A Color-Blind (Not Cockeyed) Lepidopterist


Scientists being thorough and exacting, lepidopterist Julian Donahue of the Natural History Museum has written to clarify my inexpert speculations about butterflies, and to extricate himself from my inaccuracies.

In no field are its practitioners more jealously scrutinized by their colleagues than in science, and I hope that any embarrassment I might have caused my estimable neighbor is inconsequential.

First, when confronted with testimony that the mourning cloak butterfly is not dark brown, as he had said, but purple or burgundy, Donahue admitted he is color-blind, and I quoted him.


Fearful that the museum might have reservations about employing a color- blind Lepidoptera taxonomist, Donahue explains: “It is only a mild red-green color-blindness. I consider it an advantage, in that I am not misled by superficial differences in color that may seem dramatic to a person with normal color vision; rather, I look for, and at, the more meaningful structural differences that occur between species. In fact, some of the animals I work with come in several color forms--red, yellow, orange--yet they are the same species.”

I for one will sleep better knowing that.

A more serious complaint is that I dismissed Donahue as having no opinion on a question when in fact I hadn’t asked him. A more grievous breach of journalistic ethics I can hardly imagine.

The question was what causes a butterfly to light on the upturned derriere of a woman in a bikini. Patti Garrity of Manhattan Beach recalled that she was lying face down on the beach some years ago when a large colorful butterly “tacked down the beach,” in her salty phrase, and landed on the bottom of her pink, green and yellow suit.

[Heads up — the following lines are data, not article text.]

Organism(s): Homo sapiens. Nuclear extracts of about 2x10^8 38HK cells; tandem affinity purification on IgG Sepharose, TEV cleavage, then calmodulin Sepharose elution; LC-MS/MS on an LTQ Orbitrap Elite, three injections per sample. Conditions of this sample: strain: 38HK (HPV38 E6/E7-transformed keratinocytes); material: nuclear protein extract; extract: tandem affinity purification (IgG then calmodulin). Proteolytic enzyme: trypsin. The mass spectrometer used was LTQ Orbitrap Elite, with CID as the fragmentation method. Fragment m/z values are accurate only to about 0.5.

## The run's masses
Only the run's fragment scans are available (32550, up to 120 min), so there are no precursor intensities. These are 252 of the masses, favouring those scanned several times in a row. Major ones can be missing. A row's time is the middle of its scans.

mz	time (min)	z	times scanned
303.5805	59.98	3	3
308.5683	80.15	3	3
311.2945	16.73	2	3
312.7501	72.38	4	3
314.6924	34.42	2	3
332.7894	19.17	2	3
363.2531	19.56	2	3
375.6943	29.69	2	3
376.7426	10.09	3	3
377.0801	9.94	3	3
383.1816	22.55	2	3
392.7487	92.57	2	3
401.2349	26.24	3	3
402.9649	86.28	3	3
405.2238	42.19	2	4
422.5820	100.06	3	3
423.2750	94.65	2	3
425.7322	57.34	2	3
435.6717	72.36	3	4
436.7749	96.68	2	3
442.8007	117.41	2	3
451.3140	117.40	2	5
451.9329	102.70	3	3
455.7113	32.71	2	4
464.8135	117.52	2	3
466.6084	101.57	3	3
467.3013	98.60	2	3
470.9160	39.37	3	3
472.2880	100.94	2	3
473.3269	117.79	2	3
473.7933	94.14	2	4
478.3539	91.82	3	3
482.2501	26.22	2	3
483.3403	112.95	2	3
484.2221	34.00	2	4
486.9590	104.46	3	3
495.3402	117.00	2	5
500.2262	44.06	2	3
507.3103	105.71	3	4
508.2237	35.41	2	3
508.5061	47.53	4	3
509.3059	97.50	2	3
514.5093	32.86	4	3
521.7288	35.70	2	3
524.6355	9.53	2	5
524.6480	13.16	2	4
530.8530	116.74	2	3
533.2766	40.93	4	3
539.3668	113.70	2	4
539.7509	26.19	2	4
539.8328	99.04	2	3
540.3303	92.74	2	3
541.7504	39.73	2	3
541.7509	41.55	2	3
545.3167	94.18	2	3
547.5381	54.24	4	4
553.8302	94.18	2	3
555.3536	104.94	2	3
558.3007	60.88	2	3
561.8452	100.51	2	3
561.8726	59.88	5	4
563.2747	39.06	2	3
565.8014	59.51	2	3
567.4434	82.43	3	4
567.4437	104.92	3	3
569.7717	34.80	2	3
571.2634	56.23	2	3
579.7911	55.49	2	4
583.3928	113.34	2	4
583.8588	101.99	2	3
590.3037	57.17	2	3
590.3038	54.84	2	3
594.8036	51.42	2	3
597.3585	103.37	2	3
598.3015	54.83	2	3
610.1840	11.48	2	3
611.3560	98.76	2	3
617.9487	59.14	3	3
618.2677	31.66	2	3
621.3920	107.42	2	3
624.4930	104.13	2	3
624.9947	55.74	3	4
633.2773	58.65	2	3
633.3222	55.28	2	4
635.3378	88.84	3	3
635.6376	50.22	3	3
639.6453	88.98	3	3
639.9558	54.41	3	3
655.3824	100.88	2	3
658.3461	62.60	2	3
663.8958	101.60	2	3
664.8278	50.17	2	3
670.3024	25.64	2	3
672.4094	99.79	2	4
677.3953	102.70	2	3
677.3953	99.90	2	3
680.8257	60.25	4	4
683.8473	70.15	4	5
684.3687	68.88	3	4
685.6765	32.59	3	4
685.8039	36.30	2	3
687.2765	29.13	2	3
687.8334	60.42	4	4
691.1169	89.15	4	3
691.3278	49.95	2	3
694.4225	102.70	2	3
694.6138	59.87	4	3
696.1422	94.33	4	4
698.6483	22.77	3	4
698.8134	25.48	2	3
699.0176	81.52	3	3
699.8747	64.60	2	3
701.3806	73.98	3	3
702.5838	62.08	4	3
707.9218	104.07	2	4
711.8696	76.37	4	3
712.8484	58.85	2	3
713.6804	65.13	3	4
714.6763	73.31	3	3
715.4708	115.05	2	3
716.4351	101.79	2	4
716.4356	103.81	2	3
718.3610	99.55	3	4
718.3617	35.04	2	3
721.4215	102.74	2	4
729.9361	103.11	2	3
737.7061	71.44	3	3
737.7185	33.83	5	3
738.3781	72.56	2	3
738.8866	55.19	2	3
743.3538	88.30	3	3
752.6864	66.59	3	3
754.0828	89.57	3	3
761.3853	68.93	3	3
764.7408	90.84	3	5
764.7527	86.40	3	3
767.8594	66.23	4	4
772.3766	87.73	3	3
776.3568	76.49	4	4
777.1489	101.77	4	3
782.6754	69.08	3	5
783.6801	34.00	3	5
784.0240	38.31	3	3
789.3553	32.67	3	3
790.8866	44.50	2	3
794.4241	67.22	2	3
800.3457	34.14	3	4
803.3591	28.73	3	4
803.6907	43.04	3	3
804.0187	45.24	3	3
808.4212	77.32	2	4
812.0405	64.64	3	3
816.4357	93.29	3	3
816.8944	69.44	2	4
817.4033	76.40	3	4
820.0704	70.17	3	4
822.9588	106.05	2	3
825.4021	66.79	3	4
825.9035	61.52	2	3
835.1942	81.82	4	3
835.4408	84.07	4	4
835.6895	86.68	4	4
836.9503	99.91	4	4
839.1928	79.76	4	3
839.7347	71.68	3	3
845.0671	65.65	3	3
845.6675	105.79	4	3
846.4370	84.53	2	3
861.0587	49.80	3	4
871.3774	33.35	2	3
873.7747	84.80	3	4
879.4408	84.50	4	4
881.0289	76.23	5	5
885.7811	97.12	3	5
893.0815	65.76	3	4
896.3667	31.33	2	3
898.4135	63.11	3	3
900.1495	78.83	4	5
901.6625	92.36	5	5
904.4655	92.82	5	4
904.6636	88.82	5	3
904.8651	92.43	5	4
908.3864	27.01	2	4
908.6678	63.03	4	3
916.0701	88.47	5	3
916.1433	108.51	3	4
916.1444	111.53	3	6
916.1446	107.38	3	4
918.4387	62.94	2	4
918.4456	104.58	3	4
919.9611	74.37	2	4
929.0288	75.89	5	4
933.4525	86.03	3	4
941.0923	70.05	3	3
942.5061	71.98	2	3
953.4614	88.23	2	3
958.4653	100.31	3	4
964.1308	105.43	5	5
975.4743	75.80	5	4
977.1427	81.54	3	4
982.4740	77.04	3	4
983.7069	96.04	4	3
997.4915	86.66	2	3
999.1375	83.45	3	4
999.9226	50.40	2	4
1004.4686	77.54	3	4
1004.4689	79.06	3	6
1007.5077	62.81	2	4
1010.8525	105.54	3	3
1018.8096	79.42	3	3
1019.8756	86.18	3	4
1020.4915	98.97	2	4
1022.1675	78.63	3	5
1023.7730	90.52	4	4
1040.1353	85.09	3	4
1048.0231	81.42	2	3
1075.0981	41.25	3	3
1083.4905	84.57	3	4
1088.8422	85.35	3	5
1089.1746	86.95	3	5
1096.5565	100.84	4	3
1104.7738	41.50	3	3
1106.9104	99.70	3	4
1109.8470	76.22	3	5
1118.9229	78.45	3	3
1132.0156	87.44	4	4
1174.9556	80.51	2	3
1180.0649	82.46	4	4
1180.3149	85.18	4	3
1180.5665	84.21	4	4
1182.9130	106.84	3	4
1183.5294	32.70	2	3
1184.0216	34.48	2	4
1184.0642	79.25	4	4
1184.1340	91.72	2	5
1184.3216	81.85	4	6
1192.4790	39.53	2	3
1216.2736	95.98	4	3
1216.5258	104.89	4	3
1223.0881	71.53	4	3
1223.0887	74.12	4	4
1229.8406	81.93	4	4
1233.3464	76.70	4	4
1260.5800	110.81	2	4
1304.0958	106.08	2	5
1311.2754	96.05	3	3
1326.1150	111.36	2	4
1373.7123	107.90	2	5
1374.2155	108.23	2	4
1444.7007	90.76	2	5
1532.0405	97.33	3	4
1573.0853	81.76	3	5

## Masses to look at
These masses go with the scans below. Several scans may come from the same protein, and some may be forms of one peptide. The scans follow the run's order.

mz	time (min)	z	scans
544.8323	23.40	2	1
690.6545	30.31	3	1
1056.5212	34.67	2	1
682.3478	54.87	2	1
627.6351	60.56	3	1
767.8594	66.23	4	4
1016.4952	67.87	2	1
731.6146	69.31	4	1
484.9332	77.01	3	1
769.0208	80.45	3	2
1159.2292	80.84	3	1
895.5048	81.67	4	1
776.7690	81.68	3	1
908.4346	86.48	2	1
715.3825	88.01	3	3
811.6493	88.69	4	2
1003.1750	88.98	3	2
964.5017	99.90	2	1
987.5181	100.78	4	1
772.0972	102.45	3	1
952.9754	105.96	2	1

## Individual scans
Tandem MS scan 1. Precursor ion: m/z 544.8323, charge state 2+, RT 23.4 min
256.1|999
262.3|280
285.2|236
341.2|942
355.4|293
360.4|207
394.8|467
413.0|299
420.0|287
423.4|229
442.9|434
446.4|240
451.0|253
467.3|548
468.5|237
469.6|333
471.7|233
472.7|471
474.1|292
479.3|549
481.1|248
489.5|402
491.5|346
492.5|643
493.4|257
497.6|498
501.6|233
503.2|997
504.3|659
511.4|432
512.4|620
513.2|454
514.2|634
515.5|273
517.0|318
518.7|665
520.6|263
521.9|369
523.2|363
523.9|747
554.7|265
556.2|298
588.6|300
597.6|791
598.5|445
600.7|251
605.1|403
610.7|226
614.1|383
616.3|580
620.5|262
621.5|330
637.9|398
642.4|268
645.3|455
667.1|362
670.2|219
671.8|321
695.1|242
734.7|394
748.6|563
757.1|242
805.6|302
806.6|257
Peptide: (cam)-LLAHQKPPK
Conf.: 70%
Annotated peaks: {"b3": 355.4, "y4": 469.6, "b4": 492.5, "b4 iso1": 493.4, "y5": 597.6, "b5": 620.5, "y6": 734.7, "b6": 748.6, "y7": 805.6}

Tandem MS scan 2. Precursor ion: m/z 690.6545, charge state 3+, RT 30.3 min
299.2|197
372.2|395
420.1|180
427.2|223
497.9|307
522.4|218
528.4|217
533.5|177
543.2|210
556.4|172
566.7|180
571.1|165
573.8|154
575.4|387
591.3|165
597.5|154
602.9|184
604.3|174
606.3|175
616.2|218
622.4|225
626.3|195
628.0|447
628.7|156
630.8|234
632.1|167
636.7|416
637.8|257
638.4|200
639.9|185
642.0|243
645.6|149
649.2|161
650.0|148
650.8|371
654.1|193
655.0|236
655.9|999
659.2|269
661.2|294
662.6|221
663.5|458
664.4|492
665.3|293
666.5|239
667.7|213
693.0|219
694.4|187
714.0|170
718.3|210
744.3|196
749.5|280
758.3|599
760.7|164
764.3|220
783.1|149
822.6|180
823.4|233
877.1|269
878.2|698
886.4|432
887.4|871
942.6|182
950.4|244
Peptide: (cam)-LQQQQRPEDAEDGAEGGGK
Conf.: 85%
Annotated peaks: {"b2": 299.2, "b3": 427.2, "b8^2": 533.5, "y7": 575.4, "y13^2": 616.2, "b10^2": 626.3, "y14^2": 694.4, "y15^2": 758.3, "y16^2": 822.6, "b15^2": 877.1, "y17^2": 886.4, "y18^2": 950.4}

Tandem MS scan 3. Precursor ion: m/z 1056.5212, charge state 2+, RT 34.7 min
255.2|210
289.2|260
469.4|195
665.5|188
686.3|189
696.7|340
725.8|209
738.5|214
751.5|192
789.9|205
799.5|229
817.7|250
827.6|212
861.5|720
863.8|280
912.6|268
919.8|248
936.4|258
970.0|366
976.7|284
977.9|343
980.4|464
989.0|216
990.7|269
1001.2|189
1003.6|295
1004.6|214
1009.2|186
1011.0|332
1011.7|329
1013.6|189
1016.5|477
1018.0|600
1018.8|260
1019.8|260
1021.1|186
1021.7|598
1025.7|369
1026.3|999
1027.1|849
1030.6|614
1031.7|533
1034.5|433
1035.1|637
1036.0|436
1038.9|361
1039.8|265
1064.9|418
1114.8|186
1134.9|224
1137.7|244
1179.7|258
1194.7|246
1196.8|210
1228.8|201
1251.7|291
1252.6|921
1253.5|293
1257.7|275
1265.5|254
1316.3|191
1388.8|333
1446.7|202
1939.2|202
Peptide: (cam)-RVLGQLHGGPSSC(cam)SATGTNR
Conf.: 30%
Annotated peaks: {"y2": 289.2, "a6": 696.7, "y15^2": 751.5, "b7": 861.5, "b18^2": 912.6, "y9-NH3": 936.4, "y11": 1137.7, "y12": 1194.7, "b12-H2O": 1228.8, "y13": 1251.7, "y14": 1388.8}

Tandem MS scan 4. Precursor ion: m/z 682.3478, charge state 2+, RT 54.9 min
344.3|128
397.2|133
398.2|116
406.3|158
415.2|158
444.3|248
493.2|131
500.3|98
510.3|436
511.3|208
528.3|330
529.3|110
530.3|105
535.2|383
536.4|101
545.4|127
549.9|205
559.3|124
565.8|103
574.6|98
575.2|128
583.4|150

Far from having no explanation of that curious incident, Donahue has several. “Aside from possible salt deposits in or on the suit,” he says, “a number of other possible reasons for this particular behavior could be put forth, including attraction to the smell of the suntan lotion (if any), attraction to the colors (butterflies have good color vision, and this one may have been looking for a flower from which to sip nectar); or simply resting on the nearest promontory (however insignificant the owner may have considered it) after a wearying flight into the wind along an otherwise featureless beach.

“In fact, it may have been a migrating butterfly pooped from its travels--in some summers a number of lepidopteran visitors from Arizona and Mexico turn up on our beaches (I am thinking specifically of the pipevine swallowtail, the Queen (a relative of the Monarch, natch), and the cloudless sulfur, rather than the famous Monarch butterfly that arrives on our coast later in the year, to spend the winter).”

Mrs. Garrity said the incident occurred in the fall, so I’m betting it was a Monarch. Also, I’m betting it landed on Mrs. Garrity’s bottom because it was the nearest (and most attractive) promontory.


Donahue also objects to a letter from a reader recalling that she heard Orson Bean say on TV that since “people can communicate with animals, why not with insects?” I do not know whether that’s exactly what Bean said. It may have been a paraphrase.

Donahue points out that insects are animals. Just like birds, fish, protozoa, the Abominable Snowman, and Princess Diana. “Frequently,” he says, “when I refer to butterflies, moths, and other insects as animals, the face of my listener briefly contorts into a quizzical look, followed by comprehension when I pose the simplified classification of the universe in the 20 Questions preamble: ‘animal, vegetable, or mineral?’ Since insects aren’t plants or rocks, they must be animals.”

I hope I have taken Donahue off the hook with his employers. It was all my fault. I’m only a human animal, after all.

I must also apologize to Dick Whittinghill for quoting John Degatina’s reference to his radio heroine, the femme magnifique Helen Trump, as Helen Frump. It sounded wrong to me but I trusted Degatina.

Writes Jane Gifford: “A true follower of Dick Whittinghill would never call Helen Trump Frump, even though she may have been one.”

“She was certainly anything but!” writes Lois Carruth of Toluca Lake, “an old Whittinghill fan.”

Helen! Helen! Try to Forgive me!

Some days I wish I were a butterfly.